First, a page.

“If you look at the US market’s IP litigation, particularly high-stakes patent litigation, it’s a juggernaut,” he says. “There’s so much of this work and in our case it’s very client-driven. In the UK and Asia our IP practice is highly regarded and the client base is anxious for us to enter the US market.”
Of course, the firm’s nascent alliance with nine domestic Chinese firms has the potential to benefit offices right across the network, although the potential impact on management time is horrendous.
In a sense, though, that is the crux of Lovells’ troubles. As one partner at a rival firm points out, there is no point excelling in a number of niche areas if the firm as a whole is adrift.
“The perception is that there are pockets of excellence at Lovells in areas such as real estate, acquisition finance and insurance,” he says. “The firm lacks strength and depth across all disciplines, however, and doesn’t have the calibre of partners to be able to go out and rake in the big work. It has individual excellence in a number of areas, but beyond that it’s just an ordinary mid-market firm.”
Harris has stopped the rot. His next challenge is to knit the areas of excellence into a coherent whole. It is no small task.
Lovells’ Lateral hires during 2007
(Partner, From, Office, Practice area)
– Rahail Ali, Denton Wilde Sapte, Dubai, Islamic finance
– Imtiaz Shah, Denton Wilde Sapte, Dubai, Corporate and capital markets
– Rustum Shah, Denton Wilde Sapte, Dubai, Banking and finance
– Shelley Motters, Linklaters,London, Banking and finance
– William Kane, Kane & Carbonara, Chicago, Commercial litigation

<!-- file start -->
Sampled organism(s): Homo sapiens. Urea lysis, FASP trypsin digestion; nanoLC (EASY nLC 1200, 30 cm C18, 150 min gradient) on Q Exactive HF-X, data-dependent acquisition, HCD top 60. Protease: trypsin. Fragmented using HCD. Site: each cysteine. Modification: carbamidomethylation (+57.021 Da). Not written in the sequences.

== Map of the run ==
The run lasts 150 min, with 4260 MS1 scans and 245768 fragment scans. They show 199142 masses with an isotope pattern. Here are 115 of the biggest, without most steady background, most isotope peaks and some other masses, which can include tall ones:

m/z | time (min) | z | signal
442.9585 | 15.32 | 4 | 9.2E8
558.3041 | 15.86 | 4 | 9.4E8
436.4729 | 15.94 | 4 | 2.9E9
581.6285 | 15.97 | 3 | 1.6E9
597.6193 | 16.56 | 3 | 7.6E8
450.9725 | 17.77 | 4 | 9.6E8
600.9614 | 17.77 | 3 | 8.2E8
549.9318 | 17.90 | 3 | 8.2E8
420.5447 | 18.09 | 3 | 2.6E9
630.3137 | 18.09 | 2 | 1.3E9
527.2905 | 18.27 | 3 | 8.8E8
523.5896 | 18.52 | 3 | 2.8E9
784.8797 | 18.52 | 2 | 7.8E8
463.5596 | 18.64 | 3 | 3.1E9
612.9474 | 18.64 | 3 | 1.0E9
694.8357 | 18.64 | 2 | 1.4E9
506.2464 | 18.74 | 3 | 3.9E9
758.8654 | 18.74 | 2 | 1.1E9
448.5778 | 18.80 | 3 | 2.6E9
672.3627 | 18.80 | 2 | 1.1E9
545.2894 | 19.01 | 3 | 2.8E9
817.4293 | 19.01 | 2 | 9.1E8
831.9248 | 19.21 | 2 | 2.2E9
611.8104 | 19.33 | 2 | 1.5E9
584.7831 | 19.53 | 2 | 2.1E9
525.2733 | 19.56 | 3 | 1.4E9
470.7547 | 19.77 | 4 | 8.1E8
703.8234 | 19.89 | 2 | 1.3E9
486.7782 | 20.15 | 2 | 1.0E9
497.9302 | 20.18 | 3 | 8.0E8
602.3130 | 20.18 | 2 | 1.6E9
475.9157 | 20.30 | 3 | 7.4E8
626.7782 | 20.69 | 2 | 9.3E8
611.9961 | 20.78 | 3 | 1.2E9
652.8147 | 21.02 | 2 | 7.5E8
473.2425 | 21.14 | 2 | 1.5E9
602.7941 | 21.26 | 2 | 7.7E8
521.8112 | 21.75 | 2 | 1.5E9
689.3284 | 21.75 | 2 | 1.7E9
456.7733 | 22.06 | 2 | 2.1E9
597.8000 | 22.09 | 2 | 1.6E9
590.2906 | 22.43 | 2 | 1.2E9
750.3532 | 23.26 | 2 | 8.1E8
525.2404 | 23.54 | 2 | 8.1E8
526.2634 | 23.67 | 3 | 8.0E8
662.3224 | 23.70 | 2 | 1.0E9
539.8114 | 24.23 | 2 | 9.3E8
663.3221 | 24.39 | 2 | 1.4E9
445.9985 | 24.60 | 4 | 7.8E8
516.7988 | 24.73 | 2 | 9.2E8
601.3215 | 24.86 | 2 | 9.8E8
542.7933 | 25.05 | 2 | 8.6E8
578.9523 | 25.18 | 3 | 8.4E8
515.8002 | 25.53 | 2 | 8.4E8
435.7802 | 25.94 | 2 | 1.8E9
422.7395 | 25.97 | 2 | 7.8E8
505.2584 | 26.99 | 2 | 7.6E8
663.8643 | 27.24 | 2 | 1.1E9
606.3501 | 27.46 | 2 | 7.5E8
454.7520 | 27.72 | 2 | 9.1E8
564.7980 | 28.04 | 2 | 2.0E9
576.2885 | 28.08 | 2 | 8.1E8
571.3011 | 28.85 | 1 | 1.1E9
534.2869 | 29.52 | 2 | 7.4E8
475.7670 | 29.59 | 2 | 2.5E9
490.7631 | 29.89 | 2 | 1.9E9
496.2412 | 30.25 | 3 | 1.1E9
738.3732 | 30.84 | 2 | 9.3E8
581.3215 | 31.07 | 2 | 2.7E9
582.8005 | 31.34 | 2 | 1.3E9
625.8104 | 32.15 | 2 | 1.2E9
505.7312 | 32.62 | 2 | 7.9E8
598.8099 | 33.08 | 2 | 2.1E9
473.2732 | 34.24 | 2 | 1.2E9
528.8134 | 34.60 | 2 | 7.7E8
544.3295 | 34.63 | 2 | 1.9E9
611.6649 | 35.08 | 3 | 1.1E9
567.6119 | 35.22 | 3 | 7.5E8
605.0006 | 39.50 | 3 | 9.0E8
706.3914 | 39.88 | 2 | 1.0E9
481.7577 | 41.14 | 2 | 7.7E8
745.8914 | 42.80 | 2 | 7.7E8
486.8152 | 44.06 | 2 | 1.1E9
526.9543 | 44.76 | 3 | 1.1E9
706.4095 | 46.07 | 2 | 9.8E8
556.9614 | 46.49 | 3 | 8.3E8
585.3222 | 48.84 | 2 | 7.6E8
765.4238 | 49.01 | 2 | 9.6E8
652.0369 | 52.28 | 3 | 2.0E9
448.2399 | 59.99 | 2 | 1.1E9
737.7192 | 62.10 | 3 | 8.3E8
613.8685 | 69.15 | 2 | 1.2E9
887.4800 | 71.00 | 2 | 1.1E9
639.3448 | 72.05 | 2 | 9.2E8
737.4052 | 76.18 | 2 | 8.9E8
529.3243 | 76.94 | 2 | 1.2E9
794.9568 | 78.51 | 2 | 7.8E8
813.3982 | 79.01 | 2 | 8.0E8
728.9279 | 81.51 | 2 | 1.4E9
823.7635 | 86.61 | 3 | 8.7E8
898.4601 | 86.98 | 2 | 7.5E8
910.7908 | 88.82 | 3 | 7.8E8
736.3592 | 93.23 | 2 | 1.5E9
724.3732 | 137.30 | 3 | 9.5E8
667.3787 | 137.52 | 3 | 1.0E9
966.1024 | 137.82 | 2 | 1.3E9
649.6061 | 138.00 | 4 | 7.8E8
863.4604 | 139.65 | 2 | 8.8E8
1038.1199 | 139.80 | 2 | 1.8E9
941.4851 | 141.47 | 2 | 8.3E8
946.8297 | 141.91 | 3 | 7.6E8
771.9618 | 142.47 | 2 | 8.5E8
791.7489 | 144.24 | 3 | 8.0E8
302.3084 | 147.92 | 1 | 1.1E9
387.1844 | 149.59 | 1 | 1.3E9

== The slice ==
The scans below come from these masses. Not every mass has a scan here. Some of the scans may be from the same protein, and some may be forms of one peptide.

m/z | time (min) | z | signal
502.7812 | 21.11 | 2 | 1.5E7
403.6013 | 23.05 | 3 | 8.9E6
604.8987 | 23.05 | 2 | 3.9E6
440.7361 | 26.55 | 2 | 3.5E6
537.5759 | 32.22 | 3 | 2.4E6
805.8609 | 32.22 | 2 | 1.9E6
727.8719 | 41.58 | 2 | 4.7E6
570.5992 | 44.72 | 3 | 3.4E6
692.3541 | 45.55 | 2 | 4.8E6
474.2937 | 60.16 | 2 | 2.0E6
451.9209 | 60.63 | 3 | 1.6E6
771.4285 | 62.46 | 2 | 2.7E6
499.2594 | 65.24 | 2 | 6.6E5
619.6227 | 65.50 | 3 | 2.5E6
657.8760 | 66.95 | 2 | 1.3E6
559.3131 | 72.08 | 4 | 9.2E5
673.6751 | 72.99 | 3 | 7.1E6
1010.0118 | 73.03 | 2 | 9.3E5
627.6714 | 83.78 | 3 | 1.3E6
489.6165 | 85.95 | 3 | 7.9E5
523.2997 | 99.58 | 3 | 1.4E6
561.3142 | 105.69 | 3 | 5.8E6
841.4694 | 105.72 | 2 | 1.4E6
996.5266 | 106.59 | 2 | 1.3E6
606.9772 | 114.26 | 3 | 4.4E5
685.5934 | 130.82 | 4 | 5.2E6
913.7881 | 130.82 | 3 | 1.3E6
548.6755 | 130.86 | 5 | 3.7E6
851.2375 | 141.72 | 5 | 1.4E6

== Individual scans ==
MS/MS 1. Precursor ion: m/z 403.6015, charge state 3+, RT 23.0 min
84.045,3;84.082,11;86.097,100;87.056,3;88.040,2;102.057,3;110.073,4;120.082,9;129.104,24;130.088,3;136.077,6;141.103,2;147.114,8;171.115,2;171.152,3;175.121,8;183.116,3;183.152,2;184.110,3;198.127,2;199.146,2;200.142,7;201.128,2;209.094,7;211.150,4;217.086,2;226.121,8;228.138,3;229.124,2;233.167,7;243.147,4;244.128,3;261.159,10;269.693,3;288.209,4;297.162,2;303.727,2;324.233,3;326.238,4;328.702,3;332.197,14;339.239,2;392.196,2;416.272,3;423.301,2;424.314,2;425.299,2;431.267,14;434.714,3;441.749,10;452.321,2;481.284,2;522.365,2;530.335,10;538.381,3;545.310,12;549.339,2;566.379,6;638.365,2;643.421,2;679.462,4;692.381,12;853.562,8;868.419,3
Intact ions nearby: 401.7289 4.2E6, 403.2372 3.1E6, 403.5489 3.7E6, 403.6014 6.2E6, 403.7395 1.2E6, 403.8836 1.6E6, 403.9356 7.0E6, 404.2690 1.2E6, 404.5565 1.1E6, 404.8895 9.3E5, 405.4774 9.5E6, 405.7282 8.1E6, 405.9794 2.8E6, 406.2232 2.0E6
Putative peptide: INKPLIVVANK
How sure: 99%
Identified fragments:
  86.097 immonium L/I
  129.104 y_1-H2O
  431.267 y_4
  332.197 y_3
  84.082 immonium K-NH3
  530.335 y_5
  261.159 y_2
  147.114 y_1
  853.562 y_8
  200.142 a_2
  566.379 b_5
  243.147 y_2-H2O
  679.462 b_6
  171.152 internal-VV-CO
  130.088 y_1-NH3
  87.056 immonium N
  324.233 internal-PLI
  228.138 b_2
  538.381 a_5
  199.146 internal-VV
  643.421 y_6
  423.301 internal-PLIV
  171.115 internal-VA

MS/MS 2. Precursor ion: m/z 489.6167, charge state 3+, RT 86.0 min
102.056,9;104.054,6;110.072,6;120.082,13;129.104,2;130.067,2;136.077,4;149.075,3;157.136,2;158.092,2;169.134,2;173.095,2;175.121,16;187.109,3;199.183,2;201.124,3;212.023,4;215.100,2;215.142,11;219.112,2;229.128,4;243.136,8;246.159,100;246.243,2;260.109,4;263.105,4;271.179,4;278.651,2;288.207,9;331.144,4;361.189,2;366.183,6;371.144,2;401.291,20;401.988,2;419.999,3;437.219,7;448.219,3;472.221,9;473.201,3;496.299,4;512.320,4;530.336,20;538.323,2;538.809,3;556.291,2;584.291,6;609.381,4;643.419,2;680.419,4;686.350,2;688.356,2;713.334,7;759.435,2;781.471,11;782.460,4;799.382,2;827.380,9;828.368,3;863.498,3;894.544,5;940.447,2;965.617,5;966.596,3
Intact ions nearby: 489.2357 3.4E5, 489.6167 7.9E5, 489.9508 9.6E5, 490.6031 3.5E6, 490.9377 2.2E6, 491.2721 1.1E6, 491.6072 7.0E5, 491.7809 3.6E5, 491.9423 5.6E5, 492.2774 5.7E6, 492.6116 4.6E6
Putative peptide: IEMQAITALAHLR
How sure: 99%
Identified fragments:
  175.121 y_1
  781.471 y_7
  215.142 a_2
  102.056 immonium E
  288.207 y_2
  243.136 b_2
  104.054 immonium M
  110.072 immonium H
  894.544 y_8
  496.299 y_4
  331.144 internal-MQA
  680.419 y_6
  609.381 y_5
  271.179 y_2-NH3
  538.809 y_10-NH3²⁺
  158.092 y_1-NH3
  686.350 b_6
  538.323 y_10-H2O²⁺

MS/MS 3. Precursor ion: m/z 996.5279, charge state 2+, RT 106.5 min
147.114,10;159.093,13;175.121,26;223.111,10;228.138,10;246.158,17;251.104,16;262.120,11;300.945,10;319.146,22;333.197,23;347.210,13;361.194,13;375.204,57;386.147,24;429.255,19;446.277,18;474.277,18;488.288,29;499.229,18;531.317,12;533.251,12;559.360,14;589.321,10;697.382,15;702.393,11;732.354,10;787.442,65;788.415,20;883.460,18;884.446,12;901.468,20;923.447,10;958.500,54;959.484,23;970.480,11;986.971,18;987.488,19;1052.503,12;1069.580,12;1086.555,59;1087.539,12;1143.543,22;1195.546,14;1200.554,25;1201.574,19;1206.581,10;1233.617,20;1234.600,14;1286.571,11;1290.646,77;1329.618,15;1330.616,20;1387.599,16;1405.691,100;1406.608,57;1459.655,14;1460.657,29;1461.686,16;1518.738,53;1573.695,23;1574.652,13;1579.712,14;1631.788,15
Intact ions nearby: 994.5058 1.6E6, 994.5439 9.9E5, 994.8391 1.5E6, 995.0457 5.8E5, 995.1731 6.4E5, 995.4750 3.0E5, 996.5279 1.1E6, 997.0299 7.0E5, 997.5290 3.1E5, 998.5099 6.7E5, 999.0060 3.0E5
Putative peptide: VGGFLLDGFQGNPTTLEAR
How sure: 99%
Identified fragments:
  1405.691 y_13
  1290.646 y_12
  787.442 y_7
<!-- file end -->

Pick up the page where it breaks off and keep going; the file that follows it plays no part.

– Mark Halligan, Welsh & Katz, Chicago, Commercial litigation
– Dominic Pellew, Herbert Smith, Moscow, International arbitration
– Joaquín Ruiz Echauri, Ernst & Young, Madrid, Insurance and reinsurance
– Victor De Vlaam, Allen & Overy, Amsterdam, M&A and private equity
– Christopher R Donoho III, Stroock & Stroock & Lavan, New York, restructuring and insolvency
– Robin Keller, Stroock & Stroock & Lavan, New York, restructuring and insolvency
– Paolo Tanoni, EY Law, Italy, Corporate M&A
– James McDonald, SJ Berwin, London, Corporate real estate
– Dr Jürgen Witte, Aderhold von Dalwigk Knüppel Rechtsanwaltsgesellschaft, Düsseldorf, Corporate and commercial dispute resolution
– Pascal de Moidrey, Eversheds, Paris, M&A and private equity
– Gianluca Belotti, SJ Berwin, Rome, Competition
– Franz Joseph Schone, Simmons & Simmons, Düsseldorf, Corporate
– Christopher Norton, Baker & McKenzie, London, Corporate
– Veronica Mullally, Orrick Herrington & Sutcliffe, New York, IP
– Hermenegildo Altozano, Eversheds, Madrid, Energy (corporate)